Tafoni on coastal slopes, South Devon, UK

Derek Mottershead, K. Pye

    Research output: Contribution to journalArticlepeer-review


    Cavernous weathering (tafoni development) occurs on coastal slopes in greenschist bedrock at elevations up to 40 m above sea level. The freshly weathered surfaces of the cavern interiors are irregular in morphology, discordant to major rock structure, formed by substantially weakened rock and associated with granular weathering debris. The weathering debris contains soluble elements in proportions similar to those present in seawater, and the penetration of elements associated with sea salts into the weathering surface to estimated depths of at least 0·1–0·2 m is indicated by the presence of chlorine. Scanning electron microscopy and microprobe analyses suggest that rock breakdown occurs principally through limited chemical weathering at grain boundaries. The mechanism for the emplacement of marine salts within sheltered rock surfaces in the tafoni is postulated to be a combination of dry deposition under turbulent atmospheric conditions and wetting by coastal fog.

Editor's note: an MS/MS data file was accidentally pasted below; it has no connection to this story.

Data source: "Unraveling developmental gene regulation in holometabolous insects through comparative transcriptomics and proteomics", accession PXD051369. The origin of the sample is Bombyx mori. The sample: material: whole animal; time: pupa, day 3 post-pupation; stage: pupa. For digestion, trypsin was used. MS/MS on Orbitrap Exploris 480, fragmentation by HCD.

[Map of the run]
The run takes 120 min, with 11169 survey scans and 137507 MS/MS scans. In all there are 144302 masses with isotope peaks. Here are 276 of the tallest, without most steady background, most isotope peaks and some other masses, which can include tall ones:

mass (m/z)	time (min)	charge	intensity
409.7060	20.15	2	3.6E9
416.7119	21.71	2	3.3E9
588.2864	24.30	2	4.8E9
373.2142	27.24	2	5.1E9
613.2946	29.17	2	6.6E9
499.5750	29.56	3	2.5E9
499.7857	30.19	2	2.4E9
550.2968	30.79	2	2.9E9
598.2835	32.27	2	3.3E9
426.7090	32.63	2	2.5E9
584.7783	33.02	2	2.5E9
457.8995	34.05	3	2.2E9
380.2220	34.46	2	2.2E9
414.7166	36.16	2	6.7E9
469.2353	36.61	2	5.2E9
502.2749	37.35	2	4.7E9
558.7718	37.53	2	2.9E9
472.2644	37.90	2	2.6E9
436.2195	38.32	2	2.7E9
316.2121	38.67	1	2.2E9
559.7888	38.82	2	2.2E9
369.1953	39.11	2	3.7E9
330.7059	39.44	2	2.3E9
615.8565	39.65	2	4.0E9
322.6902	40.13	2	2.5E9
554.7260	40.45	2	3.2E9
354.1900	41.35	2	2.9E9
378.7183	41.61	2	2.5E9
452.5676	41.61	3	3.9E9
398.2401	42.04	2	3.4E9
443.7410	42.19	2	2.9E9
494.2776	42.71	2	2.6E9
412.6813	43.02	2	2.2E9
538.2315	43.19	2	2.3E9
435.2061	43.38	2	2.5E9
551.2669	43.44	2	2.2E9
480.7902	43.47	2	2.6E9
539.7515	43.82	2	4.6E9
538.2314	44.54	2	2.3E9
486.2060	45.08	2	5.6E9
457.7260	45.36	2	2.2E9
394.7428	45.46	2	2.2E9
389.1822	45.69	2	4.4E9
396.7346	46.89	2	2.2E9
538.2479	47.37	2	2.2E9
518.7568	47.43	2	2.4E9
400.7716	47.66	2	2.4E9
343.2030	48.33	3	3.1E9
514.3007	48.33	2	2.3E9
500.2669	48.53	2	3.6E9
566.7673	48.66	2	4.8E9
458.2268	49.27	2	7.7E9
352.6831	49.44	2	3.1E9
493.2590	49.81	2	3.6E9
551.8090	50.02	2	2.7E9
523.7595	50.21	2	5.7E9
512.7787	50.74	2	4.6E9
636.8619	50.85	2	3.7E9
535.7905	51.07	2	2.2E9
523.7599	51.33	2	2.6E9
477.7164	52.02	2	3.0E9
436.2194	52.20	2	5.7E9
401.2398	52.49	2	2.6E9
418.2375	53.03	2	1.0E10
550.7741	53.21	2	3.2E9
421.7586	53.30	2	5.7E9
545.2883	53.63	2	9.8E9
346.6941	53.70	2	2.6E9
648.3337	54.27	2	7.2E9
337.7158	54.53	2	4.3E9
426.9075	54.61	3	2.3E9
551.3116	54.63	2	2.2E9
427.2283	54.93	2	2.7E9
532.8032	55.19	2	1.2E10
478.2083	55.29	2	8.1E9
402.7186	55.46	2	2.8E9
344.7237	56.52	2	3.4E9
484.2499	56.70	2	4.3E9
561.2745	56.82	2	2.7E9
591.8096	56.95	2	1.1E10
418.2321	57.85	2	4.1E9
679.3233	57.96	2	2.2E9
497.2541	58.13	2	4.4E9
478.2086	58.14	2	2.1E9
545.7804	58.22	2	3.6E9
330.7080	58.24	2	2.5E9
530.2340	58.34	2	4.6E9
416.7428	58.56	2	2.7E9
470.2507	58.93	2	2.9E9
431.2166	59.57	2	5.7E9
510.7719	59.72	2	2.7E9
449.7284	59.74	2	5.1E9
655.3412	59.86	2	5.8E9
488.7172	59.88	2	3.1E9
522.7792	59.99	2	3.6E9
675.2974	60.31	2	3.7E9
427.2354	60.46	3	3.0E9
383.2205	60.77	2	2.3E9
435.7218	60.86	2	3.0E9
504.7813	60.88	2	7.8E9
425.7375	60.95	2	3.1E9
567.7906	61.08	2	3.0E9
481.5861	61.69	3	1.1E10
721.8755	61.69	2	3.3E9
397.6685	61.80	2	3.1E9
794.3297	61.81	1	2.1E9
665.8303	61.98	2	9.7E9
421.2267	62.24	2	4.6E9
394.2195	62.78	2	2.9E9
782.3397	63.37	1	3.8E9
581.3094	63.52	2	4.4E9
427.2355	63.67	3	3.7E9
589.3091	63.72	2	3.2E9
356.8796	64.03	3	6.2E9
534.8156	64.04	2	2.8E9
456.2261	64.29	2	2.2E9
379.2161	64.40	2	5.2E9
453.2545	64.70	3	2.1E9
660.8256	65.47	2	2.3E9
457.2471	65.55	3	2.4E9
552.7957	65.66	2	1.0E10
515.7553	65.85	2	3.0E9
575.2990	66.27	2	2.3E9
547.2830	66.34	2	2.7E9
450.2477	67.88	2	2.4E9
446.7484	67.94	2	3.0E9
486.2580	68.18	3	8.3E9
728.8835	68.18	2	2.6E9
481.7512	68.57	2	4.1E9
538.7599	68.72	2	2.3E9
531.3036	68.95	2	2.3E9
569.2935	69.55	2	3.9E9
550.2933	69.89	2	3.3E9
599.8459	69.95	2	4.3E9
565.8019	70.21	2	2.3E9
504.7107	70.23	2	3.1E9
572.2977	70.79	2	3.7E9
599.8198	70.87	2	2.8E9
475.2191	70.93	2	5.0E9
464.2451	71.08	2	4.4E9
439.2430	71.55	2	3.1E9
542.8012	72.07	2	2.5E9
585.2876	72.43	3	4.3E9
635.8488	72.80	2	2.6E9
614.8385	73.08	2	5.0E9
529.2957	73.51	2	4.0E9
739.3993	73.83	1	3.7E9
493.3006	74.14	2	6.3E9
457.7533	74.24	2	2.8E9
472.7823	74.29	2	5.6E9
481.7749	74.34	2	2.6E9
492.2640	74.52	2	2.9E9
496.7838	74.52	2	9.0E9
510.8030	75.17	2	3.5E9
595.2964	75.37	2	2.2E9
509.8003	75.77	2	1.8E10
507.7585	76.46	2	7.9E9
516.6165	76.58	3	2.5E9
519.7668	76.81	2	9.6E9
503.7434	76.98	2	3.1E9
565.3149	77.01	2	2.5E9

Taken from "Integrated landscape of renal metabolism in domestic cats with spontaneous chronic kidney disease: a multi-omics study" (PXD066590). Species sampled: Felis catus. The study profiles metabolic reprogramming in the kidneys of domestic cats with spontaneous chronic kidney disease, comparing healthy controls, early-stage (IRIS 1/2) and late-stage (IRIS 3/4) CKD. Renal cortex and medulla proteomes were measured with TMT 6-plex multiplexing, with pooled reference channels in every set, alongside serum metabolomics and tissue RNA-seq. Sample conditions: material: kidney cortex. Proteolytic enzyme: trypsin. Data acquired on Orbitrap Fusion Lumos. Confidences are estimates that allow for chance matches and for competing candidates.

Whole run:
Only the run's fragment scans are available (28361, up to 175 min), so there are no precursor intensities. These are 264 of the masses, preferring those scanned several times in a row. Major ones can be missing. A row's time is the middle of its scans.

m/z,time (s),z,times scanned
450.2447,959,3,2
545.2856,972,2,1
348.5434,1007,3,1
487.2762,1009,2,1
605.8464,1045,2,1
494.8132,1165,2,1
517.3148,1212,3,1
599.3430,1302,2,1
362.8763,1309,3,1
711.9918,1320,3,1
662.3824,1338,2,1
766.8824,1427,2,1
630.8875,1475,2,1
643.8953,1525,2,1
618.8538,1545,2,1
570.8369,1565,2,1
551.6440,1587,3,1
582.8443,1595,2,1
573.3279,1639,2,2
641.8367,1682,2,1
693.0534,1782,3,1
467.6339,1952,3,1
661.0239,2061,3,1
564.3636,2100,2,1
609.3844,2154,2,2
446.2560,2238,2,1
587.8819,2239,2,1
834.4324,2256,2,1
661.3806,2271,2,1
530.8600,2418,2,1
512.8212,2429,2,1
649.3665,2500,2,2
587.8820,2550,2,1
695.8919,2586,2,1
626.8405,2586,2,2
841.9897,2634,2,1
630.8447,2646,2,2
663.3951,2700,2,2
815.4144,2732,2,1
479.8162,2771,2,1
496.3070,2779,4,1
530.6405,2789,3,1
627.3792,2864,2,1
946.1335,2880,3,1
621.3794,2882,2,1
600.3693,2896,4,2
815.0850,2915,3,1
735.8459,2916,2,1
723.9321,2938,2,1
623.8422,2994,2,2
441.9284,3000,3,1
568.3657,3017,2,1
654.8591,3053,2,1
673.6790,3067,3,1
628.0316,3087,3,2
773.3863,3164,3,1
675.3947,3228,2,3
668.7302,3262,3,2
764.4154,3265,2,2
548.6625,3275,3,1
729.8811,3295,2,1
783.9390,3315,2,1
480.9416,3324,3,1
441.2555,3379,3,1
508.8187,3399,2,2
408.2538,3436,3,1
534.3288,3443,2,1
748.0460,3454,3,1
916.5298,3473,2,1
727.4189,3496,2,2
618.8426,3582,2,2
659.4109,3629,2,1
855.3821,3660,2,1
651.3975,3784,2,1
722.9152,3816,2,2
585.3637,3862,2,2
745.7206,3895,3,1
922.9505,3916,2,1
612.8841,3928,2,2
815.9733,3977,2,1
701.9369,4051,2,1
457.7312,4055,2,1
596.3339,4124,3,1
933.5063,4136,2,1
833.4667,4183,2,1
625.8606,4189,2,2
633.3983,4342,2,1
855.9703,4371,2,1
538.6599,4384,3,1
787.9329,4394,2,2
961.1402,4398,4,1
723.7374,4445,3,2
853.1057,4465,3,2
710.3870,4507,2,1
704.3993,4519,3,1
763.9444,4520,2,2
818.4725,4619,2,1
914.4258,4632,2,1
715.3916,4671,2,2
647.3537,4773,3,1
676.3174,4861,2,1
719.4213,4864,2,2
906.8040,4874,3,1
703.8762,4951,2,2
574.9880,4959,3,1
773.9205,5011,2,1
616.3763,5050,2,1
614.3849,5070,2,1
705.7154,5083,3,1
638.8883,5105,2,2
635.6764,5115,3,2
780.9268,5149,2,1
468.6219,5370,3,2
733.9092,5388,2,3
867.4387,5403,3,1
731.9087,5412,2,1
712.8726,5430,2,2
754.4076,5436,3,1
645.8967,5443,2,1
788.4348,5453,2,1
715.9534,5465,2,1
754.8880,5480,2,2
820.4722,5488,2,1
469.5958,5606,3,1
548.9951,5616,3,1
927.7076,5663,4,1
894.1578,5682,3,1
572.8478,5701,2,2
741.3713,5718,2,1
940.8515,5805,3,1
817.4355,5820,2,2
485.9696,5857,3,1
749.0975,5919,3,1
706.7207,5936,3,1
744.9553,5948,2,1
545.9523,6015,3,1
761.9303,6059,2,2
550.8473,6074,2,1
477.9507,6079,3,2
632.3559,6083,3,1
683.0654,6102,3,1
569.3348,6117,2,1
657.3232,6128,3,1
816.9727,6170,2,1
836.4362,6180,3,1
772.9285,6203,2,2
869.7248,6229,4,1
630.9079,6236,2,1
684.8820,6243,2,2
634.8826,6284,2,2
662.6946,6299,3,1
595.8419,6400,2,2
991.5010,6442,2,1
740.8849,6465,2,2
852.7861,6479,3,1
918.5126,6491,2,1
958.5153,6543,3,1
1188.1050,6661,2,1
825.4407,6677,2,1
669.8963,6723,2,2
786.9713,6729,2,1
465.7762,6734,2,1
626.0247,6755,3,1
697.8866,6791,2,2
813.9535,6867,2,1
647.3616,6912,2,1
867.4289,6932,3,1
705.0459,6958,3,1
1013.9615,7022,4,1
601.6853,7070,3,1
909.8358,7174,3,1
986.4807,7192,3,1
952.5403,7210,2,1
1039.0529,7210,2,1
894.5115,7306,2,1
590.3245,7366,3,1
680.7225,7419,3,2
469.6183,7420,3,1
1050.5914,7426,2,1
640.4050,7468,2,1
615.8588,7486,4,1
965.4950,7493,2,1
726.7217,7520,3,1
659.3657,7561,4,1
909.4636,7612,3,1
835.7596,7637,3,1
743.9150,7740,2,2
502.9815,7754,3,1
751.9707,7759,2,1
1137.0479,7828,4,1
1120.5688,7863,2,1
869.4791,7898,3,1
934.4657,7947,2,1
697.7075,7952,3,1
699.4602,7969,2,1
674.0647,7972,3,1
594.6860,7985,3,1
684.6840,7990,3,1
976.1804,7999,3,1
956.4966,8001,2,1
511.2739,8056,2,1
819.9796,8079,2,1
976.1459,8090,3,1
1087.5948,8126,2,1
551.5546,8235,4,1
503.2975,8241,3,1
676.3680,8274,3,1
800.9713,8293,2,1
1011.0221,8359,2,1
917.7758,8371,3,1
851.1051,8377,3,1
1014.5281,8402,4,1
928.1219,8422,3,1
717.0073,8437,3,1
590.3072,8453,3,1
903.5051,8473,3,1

Original languageEnglish
    Pages (from-to)543-563
    Number of pages21
    JournalEarth Surface Processes and Landforms
    Issue number6
    Publication statusPublished - Sept 1994


    Dive into the research topics of 'Tafoni on coastal slopes, South Devon, UK'. Together they form a unique fingerprint.

    Cite this